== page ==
has education become so bad?

i have the joy of looking after our students at work – something i really do enjoy it. most of the time.

i had an e-mail from a german client last week, who sells south africa as a destination, expressing surprise that it is winter in south africa now. “because we’re going into summer, and it’s nice and warm”.

umh…

so i put it to the students. did they know which season it is in germany at the moment? they replied with that hesitant uttering of a word, the one you want to let out slowly so that you can swallow it quickly if you sense that it is wrong. so that if the lecturer’s face begins to show signs of disagreement, you can take it back, unuttered, and give the opposite, correct answer.

so it was that ‘”s-s-sum-m-mer…?” slowly edgedd out. i agreed and asked them “why?”

more confidently came the answer this time – “because of the time difference.” smile.

i can live with that (only just, but i can). the world is not everyone’s cup of tea.

this week i asked for an indication of the GDP per person for various countries. I was told that they couldn’t find that, but they have got it per capita.

i can even (just) live with that.

but when the number representing the area of a country (1.212.912 square km) is read out as “one comma two one two comma nine one two square kilometres” or when someone is physically not able to read out the number 244’908, because they don’t know where to start, then i struggle with that.

i really really do.

7 thoughts on “has education become so bad?

  1. Hmmm …
    I would not be able “to live” with the “time difference” answer. Somebody in (going into) tourism should know better! And anybody in tourism has cups of world tea aplenty …

    But WHY should they know about GDP? [Not even economists’ secretaries would know that!] The “per capita” though I think is funny … and they need to be told (have probably never been told before; please: blame the teachers!).

    But I empathise with the student when it comes to the reading of those numbers! The full stop (or comma) is NOT the indicator for “thousands”, it’s the (non-breaking!) space. And the comma (NOT the full stop) denotes decimal. And as long as foolish printers or writers (who definitely should know better) insist on their antiquated ways … well, the poor young people cannot get it write. Just smile – tell them what’s correct … you do it so well (smiling and telling them).

    Nice entry today, though.

    • while you may be right with the punctuation of numbers, it actually doesn’t matter what is used. whether a full stop, comma or space is used, the students should be able to read out a number. they should know that the size of a country is more than 1,2 square kilometres. they should know that no number or value ever has more than one decimal point.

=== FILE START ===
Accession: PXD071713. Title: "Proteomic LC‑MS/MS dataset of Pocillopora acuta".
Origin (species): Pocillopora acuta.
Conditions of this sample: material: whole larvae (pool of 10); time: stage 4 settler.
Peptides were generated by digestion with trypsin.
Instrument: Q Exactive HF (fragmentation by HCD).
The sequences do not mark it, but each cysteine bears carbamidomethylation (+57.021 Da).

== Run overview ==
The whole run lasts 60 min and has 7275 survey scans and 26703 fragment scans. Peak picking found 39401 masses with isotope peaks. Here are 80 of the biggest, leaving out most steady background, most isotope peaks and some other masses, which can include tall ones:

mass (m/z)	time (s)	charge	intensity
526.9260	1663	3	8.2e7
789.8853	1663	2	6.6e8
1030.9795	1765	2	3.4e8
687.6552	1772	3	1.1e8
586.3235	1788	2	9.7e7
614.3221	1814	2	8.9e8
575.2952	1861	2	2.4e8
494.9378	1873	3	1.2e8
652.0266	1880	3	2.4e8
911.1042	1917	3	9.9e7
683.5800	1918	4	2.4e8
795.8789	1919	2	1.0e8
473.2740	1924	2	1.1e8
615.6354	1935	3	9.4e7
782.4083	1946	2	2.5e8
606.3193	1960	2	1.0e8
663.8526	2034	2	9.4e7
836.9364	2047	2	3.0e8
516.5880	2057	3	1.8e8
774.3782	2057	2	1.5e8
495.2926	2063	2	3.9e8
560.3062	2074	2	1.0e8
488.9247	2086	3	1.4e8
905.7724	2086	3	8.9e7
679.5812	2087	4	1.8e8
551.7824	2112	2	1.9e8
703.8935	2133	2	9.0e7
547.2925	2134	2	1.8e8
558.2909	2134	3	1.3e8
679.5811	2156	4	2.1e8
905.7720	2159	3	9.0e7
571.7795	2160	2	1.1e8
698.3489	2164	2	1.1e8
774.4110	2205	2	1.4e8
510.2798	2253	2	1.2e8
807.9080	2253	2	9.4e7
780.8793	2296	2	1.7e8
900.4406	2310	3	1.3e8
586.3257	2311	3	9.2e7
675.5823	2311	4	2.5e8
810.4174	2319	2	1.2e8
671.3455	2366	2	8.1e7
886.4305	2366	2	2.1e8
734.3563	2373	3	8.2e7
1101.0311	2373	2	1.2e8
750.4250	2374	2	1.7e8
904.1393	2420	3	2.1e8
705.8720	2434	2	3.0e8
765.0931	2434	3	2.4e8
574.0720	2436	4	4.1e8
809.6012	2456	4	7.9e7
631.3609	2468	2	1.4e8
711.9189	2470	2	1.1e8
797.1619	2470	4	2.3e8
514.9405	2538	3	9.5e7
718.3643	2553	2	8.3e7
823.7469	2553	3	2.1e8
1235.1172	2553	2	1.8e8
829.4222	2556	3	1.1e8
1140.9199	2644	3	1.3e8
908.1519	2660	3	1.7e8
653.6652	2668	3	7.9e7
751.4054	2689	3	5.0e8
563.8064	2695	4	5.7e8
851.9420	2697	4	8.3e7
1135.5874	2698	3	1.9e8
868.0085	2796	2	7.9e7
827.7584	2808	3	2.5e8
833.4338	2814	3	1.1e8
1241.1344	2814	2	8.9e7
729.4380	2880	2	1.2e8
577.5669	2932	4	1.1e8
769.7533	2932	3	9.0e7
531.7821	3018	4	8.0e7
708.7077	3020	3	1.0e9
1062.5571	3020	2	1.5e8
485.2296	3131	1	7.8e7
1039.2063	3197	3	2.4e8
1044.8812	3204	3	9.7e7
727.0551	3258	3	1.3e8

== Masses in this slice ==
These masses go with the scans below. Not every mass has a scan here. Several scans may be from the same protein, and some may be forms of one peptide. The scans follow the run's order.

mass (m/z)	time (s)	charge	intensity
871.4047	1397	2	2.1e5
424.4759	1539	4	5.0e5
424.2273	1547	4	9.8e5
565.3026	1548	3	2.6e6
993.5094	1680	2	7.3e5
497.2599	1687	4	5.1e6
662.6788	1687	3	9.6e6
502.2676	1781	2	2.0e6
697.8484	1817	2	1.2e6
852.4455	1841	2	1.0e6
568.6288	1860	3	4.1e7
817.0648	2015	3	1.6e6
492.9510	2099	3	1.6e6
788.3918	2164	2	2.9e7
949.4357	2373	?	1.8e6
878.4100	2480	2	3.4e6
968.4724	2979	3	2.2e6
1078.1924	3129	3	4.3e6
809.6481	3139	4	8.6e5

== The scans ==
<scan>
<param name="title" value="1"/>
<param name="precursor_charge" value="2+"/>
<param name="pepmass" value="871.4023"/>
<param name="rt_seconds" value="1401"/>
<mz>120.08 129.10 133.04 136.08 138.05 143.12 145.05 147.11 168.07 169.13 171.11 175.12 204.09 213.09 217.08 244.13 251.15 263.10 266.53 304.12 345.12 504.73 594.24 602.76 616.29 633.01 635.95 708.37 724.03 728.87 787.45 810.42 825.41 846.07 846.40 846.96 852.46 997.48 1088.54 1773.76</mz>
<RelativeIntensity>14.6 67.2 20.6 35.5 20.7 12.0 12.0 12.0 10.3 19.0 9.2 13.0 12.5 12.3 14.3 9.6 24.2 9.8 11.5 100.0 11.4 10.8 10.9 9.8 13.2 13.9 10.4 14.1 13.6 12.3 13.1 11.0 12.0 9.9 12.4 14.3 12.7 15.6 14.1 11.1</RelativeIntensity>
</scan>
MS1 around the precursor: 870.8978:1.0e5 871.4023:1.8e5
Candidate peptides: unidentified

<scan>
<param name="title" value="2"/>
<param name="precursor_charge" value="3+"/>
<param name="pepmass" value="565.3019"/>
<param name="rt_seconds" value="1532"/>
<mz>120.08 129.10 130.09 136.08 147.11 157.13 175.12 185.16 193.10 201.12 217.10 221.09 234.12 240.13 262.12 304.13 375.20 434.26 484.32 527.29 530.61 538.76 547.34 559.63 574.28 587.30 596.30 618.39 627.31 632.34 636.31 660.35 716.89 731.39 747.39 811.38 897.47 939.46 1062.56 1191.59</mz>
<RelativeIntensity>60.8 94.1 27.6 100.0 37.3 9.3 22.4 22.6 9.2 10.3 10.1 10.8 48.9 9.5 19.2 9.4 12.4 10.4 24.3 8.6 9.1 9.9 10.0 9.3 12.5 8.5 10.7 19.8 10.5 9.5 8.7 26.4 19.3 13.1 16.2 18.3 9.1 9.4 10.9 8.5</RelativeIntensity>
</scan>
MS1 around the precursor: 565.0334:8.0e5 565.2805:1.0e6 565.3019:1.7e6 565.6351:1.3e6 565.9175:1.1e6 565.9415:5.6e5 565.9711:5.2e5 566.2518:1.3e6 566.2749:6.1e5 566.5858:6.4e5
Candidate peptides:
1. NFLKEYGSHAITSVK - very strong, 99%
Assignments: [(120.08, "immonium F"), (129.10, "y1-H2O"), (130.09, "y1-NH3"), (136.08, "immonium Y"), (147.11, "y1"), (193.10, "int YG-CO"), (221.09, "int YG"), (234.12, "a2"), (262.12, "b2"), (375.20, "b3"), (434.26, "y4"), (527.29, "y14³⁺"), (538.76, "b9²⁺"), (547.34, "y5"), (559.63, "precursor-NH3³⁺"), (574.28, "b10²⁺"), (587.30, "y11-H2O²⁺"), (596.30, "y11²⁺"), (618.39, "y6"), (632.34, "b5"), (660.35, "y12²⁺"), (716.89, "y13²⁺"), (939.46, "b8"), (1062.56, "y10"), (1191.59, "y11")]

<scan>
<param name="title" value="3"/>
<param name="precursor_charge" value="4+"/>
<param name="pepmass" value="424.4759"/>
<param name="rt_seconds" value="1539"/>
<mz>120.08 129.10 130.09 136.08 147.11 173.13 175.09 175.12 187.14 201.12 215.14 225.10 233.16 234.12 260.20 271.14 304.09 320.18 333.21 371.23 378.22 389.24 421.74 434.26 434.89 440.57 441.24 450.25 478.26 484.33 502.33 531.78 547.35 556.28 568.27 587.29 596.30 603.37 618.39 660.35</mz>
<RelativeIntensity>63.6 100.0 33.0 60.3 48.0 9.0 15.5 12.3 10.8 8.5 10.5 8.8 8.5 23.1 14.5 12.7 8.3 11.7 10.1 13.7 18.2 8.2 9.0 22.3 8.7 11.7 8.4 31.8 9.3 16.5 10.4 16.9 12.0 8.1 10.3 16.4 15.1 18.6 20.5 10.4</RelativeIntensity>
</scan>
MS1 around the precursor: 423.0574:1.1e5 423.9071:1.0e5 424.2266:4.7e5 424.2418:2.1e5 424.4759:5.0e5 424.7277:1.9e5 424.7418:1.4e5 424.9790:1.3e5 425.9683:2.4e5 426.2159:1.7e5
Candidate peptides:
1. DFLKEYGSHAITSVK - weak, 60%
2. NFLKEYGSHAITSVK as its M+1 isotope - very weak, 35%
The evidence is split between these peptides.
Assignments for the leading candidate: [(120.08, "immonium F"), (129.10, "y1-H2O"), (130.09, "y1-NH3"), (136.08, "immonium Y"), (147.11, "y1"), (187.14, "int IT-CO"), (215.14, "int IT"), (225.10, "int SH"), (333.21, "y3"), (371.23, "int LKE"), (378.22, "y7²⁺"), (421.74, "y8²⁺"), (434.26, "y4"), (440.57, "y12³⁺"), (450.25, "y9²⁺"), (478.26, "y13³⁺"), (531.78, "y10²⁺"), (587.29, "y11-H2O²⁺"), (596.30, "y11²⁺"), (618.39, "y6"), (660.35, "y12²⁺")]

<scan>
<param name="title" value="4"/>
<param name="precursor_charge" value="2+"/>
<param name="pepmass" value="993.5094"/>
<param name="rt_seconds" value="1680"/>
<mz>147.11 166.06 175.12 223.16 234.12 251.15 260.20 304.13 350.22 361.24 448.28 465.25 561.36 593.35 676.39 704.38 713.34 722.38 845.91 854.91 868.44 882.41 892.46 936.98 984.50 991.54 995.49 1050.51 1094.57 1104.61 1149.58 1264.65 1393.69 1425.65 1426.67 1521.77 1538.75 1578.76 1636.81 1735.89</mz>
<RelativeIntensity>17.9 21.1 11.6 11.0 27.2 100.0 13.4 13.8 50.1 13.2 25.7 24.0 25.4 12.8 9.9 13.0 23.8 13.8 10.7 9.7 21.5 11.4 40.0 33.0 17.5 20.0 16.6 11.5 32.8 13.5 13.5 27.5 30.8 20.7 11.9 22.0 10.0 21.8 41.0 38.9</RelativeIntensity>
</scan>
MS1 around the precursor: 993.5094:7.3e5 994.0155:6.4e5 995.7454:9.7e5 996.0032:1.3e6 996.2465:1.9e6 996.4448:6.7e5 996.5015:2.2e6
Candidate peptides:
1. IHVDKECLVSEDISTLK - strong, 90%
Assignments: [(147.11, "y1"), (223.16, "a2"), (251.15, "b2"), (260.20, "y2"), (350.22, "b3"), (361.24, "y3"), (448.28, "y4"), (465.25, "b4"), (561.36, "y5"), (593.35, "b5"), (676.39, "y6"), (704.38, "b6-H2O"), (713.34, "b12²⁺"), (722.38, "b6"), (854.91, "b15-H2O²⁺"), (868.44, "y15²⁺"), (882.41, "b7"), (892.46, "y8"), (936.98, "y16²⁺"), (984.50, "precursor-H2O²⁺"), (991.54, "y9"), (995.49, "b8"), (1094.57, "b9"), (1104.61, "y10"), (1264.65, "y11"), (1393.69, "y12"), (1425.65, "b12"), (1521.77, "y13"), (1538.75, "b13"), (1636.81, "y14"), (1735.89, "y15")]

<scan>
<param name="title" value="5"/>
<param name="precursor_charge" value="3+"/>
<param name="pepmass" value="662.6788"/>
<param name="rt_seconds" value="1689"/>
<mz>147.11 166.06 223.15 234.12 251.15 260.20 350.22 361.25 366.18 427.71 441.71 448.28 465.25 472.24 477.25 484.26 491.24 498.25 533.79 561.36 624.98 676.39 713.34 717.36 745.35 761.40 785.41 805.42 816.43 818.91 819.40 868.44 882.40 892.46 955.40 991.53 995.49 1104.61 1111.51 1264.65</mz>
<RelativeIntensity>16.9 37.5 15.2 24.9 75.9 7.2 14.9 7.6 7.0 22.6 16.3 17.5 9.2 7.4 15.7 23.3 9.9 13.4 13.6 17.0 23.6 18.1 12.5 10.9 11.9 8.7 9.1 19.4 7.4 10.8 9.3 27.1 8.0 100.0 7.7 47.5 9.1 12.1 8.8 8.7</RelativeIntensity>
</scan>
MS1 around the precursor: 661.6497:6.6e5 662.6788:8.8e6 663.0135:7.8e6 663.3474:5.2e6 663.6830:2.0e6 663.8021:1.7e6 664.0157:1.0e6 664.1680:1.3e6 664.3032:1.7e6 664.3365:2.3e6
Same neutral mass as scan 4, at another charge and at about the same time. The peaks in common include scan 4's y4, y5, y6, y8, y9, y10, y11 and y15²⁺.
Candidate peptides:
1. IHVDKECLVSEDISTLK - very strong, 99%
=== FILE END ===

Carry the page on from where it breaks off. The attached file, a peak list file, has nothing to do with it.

basically, in teaching and learning, copy & paste is the worst invention. it has removed the need for students to think, edit and understand the material they are working with.

      thanks for your reply too though!

  2. Ah, well, and the “write” should of course have been “right” or “correct”. See, even crutches don’t get it right … every time! 😉

  3. Do you think that the standards of teachers have gone bad instead of education as a whole? I would be more interested in whether students could actually tell me what GDP means and why it is useful than being able to read the number. I guess this is why there is so much debate over assessment.

    I totally get the hesitant replies that students give though. They wait until the last minute to see they are going to be right instead of taking a chance. Too bad!

    • the teachers are part of the education system (arguably the most important part). so if the quality of teachers and teaching declines, then education declines. i’;m not sure though if the problem lies with the education departments demanding less from the teachers, or whether teachers and students are lazier. certainly, the disinterest shown by many parents doesn’t help one bit!
      with respect though, being able to read out a number is something they should be able to do before starting high school. learning what GDP is can happen later.
      thanks for your comment!

  4. It is indeed worrying, but I believe the problem goes beyond the question of dodgy teaching methods. I believe the system‘ is to blame, strangling the educators.

    A teacher recently told me her biggest concern is that the kids today have no curiosity. Is this a consequence of our abilty for instant gratification through the internet? Don’t know something? Google it. No more having to go to the library, find the right book, page through it, discover other interesting bits along the way.

    If you’re anything like me, when you look up a word in a dictionary, your eye catches another word and you read its definition – you just can’t help yourself. dictionary.com doesn’t give you that pleasure.

    • i think you may well have hit the nail on the head Dusty… a lack of curiosity. thanks – that makes it clearer in my head too 🙂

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